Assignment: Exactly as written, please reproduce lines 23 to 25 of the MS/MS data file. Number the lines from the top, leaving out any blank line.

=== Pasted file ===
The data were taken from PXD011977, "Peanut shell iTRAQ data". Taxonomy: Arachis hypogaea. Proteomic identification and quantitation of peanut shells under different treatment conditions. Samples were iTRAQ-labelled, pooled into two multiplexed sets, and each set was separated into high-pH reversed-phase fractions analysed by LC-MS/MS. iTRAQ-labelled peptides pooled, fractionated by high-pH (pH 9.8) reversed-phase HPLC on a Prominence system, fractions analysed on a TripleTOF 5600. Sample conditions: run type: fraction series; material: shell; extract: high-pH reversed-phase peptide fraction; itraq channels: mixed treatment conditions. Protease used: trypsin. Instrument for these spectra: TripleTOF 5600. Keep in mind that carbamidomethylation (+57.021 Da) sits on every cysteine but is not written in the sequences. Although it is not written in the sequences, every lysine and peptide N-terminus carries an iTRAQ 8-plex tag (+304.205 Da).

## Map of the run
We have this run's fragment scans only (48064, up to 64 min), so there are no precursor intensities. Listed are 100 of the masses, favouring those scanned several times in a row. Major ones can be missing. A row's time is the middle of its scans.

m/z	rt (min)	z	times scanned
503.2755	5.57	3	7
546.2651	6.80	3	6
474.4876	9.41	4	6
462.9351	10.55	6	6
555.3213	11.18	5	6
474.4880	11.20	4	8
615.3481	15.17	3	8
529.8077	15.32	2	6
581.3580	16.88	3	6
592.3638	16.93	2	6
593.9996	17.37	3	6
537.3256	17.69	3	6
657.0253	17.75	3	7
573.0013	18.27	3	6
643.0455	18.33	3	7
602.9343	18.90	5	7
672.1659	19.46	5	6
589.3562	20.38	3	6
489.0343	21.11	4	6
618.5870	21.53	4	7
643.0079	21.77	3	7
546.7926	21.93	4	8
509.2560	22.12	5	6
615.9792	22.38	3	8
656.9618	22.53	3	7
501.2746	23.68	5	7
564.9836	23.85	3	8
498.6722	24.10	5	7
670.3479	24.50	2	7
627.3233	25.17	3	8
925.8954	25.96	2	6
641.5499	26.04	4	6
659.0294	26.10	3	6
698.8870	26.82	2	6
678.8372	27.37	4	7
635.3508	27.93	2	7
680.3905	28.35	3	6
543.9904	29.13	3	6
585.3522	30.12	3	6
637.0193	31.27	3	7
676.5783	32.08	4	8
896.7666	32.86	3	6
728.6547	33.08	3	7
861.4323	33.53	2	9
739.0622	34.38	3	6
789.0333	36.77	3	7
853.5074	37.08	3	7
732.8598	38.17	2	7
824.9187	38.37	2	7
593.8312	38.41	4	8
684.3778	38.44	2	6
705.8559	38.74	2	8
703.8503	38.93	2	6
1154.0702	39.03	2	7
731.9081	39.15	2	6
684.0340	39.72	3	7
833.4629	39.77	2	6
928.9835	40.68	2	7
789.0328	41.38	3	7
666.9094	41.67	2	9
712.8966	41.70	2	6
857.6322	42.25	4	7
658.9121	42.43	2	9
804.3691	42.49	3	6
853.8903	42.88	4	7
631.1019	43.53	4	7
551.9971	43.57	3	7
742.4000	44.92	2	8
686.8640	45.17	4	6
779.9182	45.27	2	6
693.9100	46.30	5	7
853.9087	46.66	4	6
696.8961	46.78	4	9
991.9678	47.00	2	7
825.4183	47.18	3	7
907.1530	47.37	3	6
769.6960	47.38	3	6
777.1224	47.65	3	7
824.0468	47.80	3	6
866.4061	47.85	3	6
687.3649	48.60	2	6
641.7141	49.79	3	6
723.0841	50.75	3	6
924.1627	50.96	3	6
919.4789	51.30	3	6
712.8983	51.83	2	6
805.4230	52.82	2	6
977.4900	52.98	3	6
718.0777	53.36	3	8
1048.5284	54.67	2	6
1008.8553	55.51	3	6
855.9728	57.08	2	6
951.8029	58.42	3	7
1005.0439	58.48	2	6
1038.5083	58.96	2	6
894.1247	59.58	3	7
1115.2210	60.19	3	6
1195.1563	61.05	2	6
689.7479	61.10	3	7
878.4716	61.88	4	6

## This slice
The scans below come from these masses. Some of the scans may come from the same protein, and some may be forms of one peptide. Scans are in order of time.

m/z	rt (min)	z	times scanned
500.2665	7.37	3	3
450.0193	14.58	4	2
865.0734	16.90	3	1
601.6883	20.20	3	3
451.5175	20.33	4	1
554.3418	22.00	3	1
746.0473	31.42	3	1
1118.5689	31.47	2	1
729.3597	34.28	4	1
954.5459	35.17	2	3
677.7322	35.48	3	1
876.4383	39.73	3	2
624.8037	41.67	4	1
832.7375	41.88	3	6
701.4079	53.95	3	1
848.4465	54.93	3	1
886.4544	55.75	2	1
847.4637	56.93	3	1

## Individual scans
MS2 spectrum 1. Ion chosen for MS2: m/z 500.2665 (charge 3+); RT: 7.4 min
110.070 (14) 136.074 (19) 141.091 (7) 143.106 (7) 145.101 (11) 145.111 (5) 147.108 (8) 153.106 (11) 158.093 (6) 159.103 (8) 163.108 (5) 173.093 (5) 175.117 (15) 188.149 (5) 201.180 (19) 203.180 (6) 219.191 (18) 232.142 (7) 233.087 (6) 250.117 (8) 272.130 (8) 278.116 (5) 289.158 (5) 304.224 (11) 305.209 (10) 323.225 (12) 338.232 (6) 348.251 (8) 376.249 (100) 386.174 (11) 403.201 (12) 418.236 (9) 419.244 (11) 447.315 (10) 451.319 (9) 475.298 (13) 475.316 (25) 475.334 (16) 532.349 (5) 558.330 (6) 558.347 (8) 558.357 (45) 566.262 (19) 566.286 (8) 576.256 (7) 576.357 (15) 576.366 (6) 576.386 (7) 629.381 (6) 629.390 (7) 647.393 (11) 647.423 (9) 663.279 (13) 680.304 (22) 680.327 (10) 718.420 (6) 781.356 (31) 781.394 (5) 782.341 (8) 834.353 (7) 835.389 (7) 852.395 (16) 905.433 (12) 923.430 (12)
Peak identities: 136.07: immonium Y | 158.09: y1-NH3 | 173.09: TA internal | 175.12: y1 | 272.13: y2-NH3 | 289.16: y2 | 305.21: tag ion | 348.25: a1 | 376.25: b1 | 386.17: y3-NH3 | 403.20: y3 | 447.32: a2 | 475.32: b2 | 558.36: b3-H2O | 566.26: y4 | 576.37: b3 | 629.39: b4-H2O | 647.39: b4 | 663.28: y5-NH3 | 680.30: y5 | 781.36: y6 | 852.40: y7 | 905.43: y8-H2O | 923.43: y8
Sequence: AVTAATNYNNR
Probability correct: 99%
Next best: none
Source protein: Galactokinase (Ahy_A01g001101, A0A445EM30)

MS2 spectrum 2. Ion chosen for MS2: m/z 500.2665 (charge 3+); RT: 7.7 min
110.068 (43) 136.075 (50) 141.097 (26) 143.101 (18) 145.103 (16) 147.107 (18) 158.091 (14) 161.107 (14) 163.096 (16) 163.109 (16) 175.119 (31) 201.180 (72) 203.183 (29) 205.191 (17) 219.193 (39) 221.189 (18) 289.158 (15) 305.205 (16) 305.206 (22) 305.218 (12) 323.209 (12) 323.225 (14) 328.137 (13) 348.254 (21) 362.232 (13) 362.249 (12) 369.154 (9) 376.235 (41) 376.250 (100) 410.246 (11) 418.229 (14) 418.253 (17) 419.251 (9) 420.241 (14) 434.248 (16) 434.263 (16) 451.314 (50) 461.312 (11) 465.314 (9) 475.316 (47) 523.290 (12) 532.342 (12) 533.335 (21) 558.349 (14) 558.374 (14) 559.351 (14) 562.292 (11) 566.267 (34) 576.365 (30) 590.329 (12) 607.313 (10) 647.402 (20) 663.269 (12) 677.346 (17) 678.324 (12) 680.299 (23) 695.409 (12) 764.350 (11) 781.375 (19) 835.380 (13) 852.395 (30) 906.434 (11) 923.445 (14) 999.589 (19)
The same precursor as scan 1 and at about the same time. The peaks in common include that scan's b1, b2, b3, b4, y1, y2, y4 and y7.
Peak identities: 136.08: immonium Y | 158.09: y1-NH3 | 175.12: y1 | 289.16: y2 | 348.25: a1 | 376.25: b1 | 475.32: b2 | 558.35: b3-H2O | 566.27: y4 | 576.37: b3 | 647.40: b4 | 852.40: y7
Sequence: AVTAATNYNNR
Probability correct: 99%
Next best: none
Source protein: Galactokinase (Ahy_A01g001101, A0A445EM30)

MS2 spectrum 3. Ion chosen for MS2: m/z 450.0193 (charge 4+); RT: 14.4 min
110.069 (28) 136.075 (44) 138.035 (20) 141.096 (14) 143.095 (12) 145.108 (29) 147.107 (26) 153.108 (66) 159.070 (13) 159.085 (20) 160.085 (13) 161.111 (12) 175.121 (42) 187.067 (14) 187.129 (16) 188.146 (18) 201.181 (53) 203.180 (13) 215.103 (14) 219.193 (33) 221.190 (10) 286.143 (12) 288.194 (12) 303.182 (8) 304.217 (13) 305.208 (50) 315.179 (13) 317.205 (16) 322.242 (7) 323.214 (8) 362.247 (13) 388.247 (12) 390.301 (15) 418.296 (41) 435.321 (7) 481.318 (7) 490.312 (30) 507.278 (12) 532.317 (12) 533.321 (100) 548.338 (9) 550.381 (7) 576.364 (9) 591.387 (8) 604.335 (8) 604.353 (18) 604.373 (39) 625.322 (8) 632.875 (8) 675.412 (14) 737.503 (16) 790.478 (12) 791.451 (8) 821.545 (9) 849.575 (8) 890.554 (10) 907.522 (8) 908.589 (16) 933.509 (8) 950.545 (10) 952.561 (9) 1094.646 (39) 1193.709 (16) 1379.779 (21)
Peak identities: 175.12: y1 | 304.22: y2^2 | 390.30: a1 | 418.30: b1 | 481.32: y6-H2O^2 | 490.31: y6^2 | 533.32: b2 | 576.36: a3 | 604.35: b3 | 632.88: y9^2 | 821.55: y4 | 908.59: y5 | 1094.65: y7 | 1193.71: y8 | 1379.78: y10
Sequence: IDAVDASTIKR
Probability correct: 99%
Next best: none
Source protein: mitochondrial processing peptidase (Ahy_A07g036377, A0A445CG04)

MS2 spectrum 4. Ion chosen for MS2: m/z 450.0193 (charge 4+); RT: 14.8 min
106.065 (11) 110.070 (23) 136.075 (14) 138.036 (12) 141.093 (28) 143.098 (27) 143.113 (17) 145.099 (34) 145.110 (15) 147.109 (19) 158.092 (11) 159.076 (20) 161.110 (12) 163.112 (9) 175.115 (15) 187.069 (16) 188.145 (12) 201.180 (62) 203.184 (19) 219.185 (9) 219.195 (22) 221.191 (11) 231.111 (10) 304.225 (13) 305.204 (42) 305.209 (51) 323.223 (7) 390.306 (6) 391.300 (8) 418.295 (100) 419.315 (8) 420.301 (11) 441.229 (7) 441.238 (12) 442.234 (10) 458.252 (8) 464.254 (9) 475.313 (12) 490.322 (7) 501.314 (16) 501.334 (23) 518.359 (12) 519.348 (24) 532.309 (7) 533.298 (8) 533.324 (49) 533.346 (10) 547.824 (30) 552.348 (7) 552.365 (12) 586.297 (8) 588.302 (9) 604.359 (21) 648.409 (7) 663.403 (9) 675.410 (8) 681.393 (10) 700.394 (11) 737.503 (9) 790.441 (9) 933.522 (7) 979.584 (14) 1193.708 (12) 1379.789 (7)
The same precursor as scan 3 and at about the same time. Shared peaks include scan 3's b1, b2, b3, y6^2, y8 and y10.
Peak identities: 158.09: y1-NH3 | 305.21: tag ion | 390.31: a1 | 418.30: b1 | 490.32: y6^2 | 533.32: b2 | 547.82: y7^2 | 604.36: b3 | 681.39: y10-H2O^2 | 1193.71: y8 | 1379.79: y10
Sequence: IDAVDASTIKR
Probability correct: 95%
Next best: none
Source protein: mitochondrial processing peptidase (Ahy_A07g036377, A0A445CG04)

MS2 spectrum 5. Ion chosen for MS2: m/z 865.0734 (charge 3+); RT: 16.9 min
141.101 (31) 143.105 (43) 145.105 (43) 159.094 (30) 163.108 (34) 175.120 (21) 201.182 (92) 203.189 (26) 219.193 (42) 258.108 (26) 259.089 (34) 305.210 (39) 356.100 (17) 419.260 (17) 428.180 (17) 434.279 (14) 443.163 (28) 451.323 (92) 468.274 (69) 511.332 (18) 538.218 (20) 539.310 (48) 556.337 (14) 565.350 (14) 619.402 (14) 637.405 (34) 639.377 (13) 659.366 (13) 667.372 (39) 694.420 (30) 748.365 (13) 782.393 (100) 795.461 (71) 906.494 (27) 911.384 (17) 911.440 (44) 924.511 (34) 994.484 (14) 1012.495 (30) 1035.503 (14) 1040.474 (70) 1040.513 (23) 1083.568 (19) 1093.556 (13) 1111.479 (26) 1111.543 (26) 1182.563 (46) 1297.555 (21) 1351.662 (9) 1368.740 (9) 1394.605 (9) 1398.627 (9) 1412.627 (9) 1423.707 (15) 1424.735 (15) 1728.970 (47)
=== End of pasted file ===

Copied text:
489.0343	21.11	4	6
618.5870	21.53	4	7
643.0079	21.77	3	7